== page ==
Case-Comment: Attorney-General v Jonathan Cape Ltd  3 All E.R. 484
This case is focused on the Crossman Diaries and whether the restraint of publication of this text is in the public interest on the grounds of preserving the doctrine of collective responsibility. The relevant parties to this case are the Attorney-General as the plaintiff and the Times Newspapers Ltd. and Jonathan Cape Ltd. as the defendants.
Cabinet Minister Crossman kept a diary of Cabinet meetings with the knowledge of his colleagues and also with the intent of publishing it. Upon his death, executors prepared to publish the diaries and sent a copy to the Secretary of the Cabinet for approval. The Secretary rejected the first volume of the 1964-1966 years in the name of public interest and upholding the doctrine of collective responsibility. After several letters of communication between the various parties, extracts were published without the Secretary’s consent in a January 1975 issue of the Sunday Times. The Attorney-General then filed for an injunction to stop publication of the book or extracts from it in the name of public interest.
ii. The Judgment of the Court
In the judgment by Lord Widgery, the court dismissed the action of the Attorney-General, but found that the court did retain the power to restrict the release of such information on public policy grounds. Cabinet discussions only remain confidential to the point where release would not impact the doctrine of collective responsibility; given that the Crossman Diaries discuss events from over ten years ago, this information would not impact the doctrine and thus would no longer be confidential, meaning the Diaries could be published. In reaching this conclusion, Lord Widgery noted that other public interests, such as freedom of speech, must also be considered and that while it was true that the release of some information must be restricted, as is the case with issues of national security and Cabinet discussions in the short term, the same was not necessarily true for Cabinet discussions in the long term. Lord Widgery found that the equitable doctrine used to restrict release of commercial secrets given in confidence could be extended to included such discussions, but that when looking to restrain publication in the name of public interest, the Attorney-General must show that release would breach confidence, restraint of publication is in the public interest, and there are no other areas of public interest that are at stake and more relevant. Overall, there is not one hard and fast rule regarding to the release of information, but the facts of each particular disclosure must be considered and the conflicting values of public interest weighed against each other to ensure balance.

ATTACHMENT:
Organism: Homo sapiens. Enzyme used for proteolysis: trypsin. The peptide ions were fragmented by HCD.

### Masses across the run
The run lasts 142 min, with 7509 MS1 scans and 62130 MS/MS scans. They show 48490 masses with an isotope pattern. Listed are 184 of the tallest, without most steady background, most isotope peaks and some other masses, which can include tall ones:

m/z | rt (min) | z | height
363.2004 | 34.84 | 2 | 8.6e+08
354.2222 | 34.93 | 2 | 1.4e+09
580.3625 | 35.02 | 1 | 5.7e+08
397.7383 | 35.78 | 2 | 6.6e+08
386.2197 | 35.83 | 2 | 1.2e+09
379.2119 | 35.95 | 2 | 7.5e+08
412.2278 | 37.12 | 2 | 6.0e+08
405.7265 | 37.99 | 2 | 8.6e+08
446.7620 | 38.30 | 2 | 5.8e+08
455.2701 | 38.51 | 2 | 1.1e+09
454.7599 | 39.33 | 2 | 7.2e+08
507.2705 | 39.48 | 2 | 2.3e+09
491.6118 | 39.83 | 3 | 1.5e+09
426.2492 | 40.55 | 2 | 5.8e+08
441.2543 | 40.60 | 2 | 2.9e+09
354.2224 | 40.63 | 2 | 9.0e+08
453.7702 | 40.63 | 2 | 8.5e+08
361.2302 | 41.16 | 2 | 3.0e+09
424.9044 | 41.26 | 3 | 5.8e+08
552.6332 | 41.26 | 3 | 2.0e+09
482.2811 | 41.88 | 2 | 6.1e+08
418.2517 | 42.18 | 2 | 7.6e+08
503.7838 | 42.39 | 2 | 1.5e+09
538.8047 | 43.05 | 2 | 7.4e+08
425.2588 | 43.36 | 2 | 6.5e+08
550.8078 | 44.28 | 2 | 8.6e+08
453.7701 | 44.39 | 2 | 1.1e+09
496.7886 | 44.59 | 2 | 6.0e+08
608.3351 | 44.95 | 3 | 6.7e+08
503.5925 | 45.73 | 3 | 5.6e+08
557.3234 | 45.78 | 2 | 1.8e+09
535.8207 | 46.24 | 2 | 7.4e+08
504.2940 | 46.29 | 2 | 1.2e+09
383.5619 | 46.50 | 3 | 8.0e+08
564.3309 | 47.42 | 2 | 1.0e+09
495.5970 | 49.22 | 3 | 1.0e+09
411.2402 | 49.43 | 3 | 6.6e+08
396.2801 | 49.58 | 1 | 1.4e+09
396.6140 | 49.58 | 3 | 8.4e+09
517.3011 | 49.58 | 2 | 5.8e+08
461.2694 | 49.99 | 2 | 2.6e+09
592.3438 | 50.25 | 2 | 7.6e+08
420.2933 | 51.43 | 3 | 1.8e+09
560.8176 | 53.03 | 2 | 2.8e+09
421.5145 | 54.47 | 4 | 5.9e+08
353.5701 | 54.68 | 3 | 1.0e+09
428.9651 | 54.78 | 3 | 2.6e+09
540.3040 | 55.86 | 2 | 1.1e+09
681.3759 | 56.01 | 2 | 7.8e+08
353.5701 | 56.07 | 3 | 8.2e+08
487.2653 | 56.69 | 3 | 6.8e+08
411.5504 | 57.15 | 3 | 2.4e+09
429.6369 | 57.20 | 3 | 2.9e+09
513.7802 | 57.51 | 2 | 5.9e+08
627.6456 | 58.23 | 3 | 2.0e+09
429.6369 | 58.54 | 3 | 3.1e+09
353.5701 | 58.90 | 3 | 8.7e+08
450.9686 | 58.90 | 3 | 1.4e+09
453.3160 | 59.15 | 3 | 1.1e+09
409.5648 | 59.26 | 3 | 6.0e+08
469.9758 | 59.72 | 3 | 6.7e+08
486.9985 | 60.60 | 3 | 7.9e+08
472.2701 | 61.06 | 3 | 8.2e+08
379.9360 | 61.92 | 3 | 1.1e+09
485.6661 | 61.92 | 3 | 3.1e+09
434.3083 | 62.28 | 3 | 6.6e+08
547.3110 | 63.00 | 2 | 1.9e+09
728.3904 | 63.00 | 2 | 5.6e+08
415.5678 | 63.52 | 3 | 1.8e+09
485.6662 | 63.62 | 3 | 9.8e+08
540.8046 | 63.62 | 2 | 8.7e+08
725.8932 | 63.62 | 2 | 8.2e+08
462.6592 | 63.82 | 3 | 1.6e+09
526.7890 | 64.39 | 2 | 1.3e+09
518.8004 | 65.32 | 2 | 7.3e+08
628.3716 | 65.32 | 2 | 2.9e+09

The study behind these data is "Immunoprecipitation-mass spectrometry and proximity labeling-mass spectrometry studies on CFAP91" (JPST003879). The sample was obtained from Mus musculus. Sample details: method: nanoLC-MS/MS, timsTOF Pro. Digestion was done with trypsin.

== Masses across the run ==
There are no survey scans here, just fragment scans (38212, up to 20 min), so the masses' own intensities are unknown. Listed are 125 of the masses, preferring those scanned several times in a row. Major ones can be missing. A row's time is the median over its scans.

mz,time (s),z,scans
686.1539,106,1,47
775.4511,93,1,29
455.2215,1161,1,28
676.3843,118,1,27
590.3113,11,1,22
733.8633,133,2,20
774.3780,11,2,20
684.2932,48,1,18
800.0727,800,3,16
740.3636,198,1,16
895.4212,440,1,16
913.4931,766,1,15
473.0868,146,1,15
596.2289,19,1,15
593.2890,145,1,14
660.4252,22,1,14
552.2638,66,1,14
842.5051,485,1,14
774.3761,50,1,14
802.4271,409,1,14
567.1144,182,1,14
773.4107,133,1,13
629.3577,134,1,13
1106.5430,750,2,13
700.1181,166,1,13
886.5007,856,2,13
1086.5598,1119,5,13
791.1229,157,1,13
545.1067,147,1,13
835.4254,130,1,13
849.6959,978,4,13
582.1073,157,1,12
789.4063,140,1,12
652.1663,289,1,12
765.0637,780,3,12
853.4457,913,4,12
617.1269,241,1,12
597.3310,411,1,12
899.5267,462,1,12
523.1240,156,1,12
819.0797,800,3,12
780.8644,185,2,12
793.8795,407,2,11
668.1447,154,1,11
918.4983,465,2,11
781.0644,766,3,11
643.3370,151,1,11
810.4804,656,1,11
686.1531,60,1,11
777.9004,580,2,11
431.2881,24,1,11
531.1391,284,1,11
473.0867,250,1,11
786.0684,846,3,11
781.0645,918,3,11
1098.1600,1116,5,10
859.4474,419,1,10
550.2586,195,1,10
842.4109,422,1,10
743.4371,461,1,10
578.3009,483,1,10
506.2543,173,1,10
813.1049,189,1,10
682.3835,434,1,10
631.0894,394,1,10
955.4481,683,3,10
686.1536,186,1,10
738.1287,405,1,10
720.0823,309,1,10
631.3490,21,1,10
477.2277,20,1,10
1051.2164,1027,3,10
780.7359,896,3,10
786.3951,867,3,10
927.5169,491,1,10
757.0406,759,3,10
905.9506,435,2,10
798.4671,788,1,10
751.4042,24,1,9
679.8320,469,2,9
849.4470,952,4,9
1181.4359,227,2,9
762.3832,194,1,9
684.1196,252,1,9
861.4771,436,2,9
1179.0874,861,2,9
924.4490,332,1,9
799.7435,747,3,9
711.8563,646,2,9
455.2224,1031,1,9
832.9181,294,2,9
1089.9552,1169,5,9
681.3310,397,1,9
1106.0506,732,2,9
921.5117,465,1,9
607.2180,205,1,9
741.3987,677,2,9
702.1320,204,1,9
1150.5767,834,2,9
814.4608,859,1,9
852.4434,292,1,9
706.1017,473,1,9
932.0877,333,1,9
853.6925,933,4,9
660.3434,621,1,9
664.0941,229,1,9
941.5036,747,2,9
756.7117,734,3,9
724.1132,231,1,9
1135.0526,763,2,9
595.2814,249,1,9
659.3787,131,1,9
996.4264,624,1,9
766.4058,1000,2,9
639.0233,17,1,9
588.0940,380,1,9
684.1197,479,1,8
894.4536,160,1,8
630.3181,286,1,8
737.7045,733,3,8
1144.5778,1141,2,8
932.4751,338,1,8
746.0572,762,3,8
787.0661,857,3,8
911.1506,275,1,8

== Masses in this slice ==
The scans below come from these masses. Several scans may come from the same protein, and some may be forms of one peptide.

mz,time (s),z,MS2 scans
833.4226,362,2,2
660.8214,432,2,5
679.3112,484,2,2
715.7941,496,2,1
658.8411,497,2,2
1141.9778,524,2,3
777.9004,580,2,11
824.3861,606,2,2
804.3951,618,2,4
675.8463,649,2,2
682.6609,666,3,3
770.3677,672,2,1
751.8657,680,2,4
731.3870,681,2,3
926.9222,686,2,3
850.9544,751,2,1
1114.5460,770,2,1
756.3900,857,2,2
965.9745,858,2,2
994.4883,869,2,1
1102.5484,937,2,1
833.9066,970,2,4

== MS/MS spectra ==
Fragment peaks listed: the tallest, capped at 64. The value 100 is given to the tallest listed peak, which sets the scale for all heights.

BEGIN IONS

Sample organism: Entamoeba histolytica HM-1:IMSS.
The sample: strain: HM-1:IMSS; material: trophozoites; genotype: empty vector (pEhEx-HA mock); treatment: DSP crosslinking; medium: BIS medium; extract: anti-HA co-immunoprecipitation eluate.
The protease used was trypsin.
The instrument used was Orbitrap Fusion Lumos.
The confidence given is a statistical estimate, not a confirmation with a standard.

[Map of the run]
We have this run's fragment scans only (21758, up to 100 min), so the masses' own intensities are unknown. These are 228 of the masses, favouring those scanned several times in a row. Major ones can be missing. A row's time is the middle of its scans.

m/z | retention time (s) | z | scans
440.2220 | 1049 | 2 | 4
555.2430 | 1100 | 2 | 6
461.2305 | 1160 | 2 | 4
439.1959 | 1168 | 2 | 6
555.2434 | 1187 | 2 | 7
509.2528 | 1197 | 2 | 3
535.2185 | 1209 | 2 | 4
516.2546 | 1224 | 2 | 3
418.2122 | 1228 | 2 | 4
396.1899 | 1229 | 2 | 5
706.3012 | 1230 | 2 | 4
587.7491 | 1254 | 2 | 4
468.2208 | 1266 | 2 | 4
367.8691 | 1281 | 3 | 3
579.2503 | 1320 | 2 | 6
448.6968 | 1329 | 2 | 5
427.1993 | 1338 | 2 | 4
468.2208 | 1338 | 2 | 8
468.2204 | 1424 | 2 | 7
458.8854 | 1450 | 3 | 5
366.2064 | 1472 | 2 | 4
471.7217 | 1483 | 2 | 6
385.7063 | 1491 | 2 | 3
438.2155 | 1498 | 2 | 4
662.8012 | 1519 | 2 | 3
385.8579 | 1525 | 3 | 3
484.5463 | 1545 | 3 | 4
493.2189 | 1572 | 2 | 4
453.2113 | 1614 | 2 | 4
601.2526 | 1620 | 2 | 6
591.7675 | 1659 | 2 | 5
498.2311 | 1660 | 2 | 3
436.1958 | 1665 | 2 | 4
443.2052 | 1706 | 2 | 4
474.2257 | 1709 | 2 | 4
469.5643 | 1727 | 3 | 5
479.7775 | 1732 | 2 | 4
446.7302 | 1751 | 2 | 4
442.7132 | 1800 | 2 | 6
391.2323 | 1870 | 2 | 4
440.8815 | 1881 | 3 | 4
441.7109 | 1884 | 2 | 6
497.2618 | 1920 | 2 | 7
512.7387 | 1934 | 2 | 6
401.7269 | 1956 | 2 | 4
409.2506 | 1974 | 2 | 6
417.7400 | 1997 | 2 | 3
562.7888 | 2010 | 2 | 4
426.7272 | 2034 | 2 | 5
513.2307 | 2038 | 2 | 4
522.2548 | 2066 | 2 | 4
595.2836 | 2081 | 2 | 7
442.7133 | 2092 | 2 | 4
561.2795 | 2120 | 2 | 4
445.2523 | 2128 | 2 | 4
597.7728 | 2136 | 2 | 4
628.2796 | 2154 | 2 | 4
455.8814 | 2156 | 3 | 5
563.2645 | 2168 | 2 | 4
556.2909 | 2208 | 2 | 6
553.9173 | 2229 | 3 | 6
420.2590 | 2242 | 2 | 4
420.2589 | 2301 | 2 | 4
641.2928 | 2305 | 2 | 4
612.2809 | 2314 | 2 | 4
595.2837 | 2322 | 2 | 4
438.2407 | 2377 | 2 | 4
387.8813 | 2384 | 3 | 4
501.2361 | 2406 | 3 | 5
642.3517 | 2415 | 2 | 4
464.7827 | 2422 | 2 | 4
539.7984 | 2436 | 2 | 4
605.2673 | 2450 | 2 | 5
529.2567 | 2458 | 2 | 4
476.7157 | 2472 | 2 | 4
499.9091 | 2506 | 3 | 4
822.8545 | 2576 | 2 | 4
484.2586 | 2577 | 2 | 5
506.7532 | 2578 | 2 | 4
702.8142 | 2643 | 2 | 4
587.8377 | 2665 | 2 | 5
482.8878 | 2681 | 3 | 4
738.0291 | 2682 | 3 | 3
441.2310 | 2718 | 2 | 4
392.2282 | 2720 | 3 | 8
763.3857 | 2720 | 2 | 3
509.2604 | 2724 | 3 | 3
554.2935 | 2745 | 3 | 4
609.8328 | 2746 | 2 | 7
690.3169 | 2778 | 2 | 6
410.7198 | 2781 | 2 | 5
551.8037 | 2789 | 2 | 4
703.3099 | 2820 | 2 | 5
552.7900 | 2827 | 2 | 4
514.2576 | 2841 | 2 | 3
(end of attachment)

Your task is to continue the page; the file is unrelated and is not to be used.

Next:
iii. Analysis of the Judgment